Guadalupe considers enforcing first formal restrictions on food trucks

Mobile food vendors operating in Guadalupe will face new regulations if the city decides to approve a newly proposed law.

Members of the Guadalupe City Council recently directed staff to draft a formal food truck ordinance, which will mark the first ordinance of its kind for the city, according to contracted Planning Director Larry Appel.

click to enlarge Guadalupe considers enforcing first formal restrictions on food trucks
File photo by Rebecca Rose
HEAD OVER WHEELS: During its Aug. 22 meeting, the Guadalupe City Council discussed the possibility of adopting an ordinance specific to regulating food trucks, which currently require regular business licenses to operate.

“As you know, the city has no food truck ordinance,” Appel said at the Guadalupe City Council’s Aug. 22 meeting. “We currently approve all business licenses for food trucks and food carts to come through.”

According to the staff report, food trucks and carts are allowed to operate within city limits through business licenses processed by staff, while there are no formal laws in the Guadalupe Municipal Code that regulate trucks and carts specifically.

During the meeting, Appel asked the City Council for direction on whether staff should look into adopting new legislation on mobile food vendors, and named some reasons why a new ordinance could be beneficial to brick-and-mortar businesses in downtown Guadalupe, based on a memo from the Guadalupe Business Association.

The memo summarized a list of complaints from local business owners with regard to food trucks that park downtown. They accused the trucks of “stealing business” from brick-and-mortar restaurants while taking advantage of those restaurants’ restroom facilities and trash cans.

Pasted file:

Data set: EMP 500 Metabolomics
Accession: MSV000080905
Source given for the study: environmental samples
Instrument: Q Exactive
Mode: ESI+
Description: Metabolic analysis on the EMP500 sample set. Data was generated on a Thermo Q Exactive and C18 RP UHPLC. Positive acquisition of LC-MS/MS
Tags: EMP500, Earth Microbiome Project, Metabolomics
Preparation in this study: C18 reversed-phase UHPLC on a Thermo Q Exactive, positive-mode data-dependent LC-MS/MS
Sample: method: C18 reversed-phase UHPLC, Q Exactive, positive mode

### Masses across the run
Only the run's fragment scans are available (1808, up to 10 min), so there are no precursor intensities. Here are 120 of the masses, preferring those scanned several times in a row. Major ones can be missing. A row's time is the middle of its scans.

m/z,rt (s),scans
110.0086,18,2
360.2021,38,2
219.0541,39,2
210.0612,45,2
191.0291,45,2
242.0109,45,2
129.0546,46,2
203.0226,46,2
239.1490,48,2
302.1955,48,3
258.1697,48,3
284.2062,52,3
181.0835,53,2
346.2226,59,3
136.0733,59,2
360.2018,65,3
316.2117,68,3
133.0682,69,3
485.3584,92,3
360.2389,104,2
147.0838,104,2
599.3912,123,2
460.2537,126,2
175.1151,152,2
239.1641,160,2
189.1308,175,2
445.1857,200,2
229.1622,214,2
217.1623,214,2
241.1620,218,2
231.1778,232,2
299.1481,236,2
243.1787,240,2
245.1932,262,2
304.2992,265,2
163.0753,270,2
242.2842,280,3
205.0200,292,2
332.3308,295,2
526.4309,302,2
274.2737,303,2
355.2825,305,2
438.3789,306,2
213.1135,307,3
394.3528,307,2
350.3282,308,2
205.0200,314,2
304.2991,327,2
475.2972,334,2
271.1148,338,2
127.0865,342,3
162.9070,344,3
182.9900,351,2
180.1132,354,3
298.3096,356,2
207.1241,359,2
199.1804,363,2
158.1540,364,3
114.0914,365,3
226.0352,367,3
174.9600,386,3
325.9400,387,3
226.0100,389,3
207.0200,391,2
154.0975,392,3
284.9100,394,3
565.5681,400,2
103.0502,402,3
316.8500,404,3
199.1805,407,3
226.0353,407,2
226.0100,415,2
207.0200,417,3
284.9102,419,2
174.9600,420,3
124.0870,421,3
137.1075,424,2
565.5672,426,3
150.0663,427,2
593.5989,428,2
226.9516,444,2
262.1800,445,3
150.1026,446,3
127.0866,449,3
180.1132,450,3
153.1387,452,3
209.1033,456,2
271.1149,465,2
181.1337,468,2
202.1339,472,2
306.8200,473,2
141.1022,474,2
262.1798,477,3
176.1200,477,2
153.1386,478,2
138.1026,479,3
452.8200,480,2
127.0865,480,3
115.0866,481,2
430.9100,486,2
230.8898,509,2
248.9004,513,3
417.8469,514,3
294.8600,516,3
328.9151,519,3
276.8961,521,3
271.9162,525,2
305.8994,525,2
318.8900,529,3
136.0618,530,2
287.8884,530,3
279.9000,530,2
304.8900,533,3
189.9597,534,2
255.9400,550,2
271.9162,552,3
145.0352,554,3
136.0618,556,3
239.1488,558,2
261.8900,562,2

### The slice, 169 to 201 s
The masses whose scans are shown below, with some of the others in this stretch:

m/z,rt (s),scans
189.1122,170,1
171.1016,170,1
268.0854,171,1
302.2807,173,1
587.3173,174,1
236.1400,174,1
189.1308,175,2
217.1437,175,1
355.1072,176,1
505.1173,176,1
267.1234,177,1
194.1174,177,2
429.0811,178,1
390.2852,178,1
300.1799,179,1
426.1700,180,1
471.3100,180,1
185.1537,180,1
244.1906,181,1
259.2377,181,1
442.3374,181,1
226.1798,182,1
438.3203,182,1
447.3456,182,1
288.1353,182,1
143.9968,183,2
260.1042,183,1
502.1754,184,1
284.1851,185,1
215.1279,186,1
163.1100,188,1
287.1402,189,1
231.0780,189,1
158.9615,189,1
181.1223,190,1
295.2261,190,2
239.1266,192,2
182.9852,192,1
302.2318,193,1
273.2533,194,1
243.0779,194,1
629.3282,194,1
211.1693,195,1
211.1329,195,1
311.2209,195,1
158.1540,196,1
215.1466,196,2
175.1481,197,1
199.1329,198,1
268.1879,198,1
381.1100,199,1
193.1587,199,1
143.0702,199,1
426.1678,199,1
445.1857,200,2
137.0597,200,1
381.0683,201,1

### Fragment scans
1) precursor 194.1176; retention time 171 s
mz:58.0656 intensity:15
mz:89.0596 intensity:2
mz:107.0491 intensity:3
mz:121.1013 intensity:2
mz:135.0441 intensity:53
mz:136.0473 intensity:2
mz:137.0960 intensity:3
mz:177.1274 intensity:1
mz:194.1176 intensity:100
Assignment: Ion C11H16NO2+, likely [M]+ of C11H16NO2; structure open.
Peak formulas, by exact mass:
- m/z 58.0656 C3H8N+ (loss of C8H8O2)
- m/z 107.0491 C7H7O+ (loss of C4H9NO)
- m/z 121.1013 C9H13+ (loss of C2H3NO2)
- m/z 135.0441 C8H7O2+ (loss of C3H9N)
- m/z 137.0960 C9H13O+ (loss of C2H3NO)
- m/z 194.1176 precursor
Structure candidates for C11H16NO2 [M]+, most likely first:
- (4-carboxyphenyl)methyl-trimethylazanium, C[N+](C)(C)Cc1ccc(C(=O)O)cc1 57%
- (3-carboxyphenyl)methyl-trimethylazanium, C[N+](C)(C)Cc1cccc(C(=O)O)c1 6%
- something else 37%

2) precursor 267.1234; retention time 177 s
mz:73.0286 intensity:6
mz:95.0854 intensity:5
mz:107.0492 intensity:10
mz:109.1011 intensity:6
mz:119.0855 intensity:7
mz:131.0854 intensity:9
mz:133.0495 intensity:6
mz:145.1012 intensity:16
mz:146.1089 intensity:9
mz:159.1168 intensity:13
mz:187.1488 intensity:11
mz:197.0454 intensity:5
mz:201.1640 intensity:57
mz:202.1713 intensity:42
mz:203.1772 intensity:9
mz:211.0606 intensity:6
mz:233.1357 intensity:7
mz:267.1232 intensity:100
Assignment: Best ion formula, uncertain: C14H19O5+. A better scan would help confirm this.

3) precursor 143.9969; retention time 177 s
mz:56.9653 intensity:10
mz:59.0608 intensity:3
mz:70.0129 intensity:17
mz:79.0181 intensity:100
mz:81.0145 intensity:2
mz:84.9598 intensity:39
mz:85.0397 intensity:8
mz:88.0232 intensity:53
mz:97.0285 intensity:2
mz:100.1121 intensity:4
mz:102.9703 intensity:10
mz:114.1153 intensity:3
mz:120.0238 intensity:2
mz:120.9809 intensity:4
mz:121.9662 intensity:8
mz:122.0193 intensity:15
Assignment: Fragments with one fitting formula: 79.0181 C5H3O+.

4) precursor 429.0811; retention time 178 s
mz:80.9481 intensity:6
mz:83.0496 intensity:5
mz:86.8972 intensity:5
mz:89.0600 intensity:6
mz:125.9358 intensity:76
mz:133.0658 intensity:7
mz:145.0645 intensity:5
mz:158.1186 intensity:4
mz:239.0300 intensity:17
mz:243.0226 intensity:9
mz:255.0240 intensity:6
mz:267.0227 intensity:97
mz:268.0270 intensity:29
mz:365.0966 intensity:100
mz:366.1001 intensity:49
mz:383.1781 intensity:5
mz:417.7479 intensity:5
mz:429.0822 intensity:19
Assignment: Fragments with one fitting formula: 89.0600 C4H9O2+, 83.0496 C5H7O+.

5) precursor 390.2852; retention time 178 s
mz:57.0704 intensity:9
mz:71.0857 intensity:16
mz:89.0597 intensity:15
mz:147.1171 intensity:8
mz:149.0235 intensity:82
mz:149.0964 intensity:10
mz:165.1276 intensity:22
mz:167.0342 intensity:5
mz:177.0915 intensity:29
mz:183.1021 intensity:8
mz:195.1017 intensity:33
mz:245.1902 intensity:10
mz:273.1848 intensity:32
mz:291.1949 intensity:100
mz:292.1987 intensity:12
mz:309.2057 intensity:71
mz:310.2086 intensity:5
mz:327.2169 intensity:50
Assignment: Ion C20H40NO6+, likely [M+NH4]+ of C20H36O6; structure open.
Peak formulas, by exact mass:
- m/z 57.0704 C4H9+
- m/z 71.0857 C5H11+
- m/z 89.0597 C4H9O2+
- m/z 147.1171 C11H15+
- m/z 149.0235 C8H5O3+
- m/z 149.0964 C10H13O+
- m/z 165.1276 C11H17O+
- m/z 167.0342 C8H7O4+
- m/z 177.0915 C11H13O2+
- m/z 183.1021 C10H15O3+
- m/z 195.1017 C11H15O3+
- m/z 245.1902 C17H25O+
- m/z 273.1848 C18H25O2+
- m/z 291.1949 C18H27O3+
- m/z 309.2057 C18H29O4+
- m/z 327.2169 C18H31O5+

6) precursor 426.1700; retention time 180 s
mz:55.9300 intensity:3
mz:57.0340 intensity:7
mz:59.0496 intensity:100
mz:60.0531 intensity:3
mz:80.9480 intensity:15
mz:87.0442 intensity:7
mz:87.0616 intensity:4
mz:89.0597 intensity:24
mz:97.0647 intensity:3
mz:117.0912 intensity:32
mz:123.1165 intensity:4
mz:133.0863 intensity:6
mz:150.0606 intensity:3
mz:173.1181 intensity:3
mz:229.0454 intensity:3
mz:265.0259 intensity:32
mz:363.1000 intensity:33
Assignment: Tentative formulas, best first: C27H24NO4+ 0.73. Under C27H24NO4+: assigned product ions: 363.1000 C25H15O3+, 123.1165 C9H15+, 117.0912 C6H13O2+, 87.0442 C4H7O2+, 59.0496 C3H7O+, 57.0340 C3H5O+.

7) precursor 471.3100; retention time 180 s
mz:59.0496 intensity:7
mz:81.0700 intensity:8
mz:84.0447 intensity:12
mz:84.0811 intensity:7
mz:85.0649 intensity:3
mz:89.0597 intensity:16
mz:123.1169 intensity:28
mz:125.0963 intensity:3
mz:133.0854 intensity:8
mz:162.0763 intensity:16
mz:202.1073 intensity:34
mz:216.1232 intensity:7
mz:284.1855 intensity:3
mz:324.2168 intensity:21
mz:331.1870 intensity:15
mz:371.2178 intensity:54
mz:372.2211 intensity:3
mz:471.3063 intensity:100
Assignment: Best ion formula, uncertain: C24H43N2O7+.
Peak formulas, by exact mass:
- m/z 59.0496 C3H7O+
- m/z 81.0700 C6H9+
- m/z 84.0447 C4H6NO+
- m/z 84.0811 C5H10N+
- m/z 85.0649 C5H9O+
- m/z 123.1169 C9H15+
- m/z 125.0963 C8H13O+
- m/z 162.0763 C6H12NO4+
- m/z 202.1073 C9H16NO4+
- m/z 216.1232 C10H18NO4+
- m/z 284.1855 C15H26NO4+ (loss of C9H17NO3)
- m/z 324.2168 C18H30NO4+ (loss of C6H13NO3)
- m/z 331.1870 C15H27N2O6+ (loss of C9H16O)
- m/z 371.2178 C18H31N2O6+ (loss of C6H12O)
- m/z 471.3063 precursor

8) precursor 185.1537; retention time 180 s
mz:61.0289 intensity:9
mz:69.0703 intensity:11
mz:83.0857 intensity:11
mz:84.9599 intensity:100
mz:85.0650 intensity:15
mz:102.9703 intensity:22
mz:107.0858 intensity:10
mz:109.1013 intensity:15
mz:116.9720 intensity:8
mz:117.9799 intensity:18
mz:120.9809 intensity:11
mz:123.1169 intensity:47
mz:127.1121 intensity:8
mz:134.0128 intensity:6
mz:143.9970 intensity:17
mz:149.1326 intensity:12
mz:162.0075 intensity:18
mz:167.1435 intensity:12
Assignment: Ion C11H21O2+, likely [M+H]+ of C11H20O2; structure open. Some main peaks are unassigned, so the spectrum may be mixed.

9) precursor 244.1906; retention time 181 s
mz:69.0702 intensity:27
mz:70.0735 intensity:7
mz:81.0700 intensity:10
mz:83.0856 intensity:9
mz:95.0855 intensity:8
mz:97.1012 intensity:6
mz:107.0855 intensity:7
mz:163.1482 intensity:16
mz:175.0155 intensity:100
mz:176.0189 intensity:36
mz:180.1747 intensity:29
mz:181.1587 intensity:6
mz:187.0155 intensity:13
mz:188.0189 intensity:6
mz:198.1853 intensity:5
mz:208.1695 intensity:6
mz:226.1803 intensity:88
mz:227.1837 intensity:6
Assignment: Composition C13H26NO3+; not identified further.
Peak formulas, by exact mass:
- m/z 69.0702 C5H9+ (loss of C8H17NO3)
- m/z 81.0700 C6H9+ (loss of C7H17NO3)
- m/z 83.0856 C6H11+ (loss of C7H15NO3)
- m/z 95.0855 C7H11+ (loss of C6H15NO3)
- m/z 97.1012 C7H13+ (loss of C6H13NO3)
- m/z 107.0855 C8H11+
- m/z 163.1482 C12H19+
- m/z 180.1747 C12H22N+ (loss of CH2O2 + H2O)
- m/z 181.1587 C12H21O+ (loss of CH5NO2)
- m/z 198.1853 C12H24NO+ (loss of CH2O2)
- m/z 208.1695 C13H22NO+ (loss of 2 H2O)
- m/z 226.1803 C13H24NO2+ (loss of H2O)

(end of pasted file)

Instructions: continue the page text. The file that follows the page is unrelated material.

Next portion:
Mayor Ariston Julian acknowledged the memo during the Aug. 22 meeting and said he wouldn’t support an ordinance that banned food trucks from parking downtown.

“We don’t need a major ordinance where it’s overkill, but there needs to be something,” Julian said. “We need some standard.”

Local business owner George Alvarez spoke during public comment and echoed issues raised in the memo, while describing food trucks as having an unfair advantage over brick-and-mortar businesses.

“[Restaurants] have to pay mortgage or rent, a truck doesn’t,” said Alvarez, who described Guadalupe as “a bare-bones community” that needs to “save our existing businesses we have in the restaurant trade.”

From a list of potential ordinance models Appel discussed at the meeting, Councilmember Megan Lizalde spoke in favor of a model similar to Santa Maria’s, which identifies an amount of time a vehicle can stay parked in one location, depending on various factors.

“We don’t have unlimited parking downtown. I don’t see us having a way to limit that without some sort of ordinance,” Lizalde said. “I do think there’s some sort of mechanism that we need to develop, just with clear guidelines.

“I don’t want to deter our businesses from partnering with food trucks because we do have restaurants who may want to partner up, like a coffee shop with a crepe cart,” Lizdale added. “I don’t want to deter that, but I do think time should be limited.”

City staff will return to the Guadalupe City Council with a draft of a potential food truck ordinance at a date to be announced. 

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